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As top trainers leave Peloton, the future of the stock remains uncertain

These were difficult years for Peloton Interactive (NASDAQ: PTON)to say the least. The company ended 2020 with a share price of nearly $152 and a reputation as one of the hottest stocks on the market. Today, shares are around $3.50, 98% below their all-time high, and Peloton serves as a case study for companies that fell victim to a pandemic hangover.

Meanwhile, management’s turnaround efforts may have become even more difficult, with three popular trainers set to leave the platform by the end of the month.

Peloton’s problems continue to grow

At the core, Peloton’s problems stem from management’s gross overestimation of the company’s growth prospects. In the early months of the pandemic, Peloton experienced a surge in demand for its exercise equipment as people had no choice but to work out at home. But instead of permanently boosting the company’s growth trend, the pandemic only drove demand up. As management increased spending and made plans to open a new manufacturing facility in the U.S., Peloton’s profitability began to decline.

The company ended 2020 with a gross margin of 35.3% for its connected fitness products (gym equipment). A year later, it had dropped to 6.5%. It didn’t take long for the gross margin to slip into negative territory, meaning Peloton was losing money on every treadmill and exercise bike it produced.

After major leadership changes, layoffs and other cost-cutting measures, Peloton has managed to return to positive gross margins this fiscal year. In the third quarter of fiscal 2024 (ended March 31), the product gross margin was 4.2%, marking the third consecutive positive quarter.

Despite this improvement, the company had problems inConnected fitness subscriptions. The company had 3.056 million subscribers last quarter, unchanged from the same period last year. And paid app subscribers, which include users who don’t own any of Peloton’s connected fitness products, fell 21% year over year to 647,000.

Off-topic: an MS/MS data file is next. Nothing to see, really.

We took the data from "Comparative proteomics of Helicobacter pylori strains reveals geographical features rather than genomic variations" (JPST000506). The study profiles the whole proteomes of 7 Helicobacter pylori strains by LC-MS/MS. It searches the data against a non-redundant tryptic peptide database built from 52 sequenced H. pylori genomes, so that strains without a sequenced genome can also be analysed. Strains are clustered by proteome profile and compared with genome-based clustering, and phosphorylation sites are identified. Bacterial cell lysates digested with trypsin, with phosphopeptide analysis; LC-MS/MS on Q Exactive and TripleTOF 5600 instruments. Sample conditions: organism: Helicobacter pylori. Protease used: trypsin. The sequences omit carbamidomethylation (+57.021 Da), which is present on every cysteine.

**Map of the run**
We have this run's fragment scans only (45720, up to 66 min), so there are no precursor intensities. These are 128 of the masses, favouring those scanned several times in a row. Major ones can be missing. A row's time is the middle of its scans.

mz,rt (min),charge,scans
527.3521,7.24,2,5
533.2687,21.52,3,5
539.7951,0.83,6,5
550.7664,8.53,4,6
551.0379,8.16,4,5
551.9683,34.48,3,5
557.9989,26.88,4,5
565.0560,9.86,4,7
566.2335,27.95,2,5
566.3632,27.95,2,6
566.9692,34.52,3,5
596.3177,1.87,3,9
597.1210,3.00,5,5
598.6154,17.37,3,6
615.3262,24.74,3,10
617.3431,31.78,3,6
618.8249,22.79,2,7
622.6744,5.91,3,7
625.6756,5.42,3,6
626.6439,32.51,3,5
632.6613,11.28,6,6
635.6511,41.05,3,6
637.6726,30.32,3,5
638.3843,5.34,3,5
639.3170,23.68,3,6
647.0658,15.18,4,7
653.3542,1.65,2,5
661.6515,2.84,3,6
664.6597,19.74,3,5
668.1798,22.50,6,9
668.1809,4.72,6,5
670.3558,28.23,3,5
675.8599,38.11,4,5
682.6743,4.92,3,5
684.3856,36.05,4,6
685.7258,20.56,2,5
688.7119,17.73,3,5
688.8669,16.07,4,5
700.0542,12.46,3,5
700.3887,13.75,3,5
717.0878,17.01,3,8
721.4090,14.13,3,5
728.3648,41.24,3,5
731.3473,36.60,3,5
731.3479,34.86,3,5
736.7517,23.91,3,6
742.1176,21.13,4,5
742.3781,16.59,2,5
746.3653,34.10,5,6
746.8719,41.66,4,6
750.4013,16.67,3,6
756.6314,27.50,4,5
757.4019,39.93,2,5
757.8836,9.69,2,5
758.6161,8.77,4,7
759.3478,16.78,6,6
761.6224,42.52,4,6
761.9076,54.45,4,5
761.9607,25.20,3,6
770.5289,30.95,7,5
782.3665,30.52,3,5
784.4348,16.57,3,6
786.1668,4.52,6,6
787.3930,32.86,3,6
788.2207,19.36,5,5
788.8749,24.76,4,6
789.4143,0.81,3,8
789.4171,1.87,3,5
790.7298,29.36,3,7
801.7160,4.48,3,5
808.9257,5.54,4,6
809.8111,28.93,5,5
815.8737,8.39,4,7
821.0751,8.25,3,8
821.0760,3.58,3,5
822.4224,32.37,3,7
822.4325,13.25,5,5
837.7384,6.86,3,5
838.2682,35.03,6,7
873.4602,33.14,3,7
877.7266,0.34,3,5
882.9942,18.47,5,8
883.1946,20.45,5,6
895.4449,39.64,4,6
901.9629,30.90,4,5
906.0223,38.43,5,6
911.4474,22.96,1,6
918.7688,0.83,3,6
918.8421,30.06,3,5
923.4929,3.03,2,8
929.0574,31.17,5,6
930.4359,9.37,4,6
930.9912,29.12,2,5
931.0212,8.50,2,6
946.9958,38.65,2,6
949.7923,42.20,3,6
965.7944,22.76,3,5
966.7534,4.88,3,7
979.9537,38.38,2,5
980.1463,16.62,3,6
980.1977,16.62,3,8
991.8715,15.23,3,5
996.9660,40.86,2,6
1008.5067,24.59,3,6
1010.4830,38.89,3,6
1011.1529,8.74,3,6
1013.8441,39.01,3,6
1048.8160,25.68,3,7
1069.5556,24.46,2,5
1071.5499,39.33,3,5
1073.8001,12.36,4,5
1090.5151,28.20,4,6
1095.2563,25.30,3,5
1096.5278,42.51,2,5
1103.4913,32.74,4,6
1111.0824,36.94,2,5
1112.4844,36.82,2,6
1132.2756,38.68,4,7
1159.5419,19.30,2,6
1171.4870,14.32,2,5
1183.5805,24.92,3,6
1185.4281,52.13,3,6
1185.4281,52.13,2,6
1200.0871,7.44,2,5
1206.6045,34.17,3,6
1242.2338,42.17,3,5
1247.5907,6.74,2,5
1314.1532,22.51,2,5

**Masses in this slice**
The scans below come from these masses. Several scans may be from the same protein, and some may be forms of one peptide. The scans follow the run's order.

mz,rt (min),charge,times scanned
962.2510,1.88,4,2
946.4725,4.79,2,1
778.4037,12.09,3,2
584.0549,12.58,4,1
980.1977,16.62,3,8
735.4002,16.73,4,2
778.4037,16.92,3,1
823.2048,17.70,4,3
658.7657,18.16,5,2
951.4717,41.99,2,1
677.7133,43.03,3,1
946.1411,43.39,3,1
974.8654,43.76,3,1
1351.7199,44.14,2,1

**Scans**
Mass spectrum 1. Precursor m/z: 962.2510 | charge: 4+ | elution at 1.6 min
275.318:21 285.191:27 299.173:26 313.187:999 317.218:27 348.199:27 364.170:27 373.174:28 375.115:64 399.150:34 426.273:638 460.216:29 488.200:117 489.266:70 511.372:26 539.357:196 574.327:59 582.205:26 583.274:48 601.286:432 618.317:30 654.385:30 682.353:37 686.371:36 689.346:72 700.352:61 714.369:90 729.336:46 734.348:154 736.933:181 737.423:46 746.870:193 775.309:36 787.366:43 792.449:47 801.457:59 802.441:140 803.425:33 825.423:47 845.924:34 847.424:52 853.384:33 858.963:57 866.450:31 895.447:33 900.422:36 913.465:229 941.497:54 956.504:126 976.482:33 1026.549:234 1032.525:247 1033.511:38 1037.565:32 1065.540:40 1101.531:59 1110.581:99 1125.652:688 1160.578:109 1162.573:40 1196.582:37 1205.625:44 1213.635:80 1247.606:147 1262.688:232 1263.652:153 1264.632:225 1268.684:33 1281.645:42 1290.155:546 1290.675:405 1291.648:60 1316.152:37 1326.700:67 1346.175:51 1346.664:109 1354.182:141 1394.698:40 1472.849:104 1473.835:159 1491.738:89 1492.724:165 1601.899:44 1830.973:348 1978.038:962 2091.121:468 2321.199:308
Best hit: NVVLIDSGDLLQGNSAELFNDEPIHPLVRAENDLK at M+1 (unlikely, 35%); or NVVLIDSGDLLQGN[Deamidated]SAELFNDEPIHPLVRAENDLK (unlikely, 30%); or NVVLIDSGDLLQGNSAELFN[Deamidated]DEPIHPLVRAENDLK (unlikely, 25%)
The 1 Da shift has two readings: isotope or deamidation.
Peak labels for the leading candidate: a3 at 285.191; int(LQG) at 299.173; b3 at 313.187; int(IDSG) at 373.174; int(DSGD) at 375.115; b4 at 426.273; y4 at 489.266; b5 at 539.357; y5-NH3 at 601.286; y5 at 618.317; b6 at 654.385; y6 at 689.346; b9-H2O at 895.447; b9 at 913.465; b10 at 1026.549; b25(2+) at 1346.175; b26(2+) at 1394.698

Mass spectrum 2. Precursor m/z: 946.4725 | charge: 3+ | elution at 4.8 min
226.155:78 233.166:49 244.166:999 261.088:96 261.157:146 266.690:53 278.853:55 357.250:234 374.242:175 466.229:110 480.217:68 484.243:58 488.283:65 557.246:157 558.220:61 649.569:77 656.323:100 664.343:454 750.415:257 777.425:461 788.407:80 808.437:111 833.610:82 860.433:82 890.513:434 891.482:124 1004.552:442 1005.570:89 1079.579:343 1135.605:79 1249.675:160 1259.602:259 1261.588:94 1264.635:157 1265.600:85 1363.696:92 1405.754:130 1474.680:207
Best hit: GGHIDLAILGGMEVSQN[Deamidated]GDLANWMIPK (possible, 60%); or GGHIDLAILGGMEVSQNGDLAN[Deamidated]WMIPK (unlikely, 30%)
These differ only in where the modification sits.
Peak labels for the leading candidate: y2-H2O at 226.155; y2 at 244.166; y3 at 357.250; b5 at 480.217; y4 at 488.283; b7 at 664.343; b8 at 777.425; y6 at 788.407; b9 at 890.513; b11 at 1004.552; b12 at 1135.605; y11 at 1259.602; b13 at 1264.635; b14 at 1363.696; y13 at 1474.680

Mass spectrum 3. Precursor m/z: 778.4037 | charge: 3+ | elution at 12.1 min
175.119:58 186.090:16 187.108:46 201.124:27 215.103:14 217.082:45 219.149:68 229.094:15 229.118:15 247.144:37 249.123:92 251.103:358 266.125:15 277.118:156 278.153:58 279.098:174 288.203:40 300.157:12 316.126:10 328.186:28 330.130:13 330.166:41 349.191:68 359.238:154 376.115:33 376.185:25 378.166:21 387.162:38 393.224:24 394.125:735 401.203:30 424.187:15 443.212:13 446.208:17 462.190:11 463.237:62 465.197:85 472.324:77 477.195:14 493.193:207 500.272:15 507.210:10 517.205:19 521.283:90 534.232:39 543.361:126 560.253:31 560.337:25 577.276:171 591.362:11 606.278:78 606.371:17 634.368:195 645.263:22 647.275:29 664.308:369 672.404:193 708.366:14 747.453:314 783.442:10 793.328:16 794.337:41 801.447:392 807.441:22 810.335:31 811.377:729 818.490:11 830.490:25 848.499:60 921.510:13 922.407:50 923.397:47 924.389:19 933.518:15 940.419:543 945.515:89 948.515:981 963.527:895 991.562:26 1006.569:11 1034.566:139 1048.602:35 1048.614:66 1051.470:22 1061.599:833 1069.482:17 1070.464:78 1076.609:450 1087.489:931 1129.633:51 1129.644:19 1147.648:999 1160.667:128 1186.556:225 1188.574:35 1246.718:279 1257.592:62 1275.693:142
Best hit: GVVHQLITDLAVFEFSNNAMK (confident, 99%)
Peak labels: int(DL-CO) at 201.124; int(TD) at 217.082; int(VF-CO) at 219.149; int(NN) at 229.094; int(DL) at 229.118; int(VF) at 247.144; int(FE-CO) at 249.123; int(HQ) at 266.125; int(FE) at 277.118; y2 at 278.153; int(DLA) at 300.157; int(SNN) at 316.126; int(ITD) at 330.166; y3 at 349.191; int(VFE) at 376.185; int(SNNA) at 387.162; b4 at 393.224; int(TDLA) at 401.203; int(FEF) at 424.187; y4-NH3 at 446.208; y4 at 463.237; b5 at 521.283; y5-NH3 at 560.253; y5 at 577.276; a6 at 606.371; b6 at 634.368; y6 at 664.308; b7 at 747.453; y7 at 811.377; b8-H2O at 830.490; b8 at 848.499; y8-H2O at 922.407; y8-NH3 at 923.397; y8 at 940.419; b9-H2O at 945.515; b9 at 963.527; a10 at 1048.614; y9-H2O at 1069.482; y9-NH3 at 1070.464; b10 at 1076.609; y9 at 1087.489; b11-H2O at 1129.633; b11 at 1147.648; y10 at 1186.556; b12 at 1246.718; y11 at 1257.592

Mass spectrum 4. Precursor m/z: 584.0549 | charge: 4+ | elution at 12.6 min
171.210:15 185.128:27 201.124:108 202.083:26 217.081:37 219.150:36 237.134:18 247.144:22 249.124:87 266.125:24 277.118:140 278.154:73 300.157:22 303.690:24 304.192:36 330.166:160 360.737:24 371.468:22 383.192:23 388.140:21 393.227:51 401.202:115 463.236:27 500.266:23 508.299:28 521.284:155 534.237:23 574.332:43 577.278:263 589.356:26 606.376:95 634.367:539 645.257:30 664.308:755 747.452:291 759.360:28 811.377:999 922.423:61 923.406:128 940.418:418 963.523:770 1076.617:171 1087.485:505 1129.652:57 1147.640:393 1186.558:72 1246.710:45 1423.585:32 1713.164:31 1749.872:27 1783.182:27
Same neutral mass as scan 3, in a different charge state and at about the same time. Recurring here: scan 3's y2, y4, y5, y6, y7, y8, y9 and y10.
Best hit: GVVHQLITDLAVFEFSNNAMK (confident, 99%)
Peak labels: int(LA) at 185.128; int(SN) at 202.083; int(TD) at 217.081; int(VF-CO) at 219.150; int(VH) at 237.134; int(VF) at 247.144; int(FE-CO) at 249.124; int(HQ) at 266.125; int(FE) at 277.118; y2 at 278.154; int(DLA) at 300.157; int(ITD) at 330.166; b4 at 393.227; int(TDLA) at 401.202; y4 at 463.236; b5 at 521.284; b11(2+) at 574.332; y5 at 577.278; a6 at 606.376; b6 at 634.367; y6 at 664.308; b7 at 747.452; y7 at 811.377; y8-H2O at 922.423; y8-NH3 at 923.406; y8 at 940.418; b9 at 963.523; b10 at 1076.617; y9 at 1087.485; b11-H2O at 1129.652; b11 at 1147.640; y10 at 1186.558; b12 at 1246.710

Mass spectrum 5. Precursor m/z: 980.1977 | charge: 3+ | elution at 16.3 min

Subscriber numbers may come under further pressure following reports that three popular trainers are leaving the platform. Kristin McGee and Ross Rayburn from the yoga department and Kendall Toole, who teaches treadmill classes, will leave the platform by the end of June. Peloton said the departures were due to a breakdown in contract negotiations.

These trainers have hundreds of thousands of loyal followers, so it wouldn’t be surprising if the company lost some subscribers following their exit from the platform. One silver lining is that the loss should save the company some money, as top trainers are rumored to earn up to $500,000.

The company continues to rein in spending, and management announced a restructuring plan in May that would cut costs by $200 million annually. The bulk of the savings will come from a 15 percent reduction in workforce and a reduction in retail space.

Last quarter, Peloton was able to generate positive free cash flow of $8.6 million for the first time in 13 quarters. However, the company still reported negative free cash flow of nearly $112 million through the first three quarters of fiscal 2024.

Person riding a Peloton bike at home. Person riding a Peloton bike at home.

Person riding a Peloton bike at home.

Image source: Getty Images.

What’s next for Peloton stock?

Peloton’s recovery has been difficult, and ongoing cost-cutting is likely to hamper a return to growth. The recent departures of trainers represent a further setback to these efforts.

Still, management’s push to improve cash flow is important because the company has significant debt on its balance sheet, including $991 million in convertible notes (due 2026) and a $700 million term loan (due as early as 2025). In addition, the company has $795 million in cash and equivalents.

With Peloton’s value estimated at less than half of its last 12-month revenue, It may be an attractive turnaround opportunity for some investors, but there are simply too many uncertainties surrounding the company.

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Geoffrey Seiler does not own any stocks mentioned. The Motley Fool owns and recommends Peloton Interactive. The Motley Fool has a disclosure policy.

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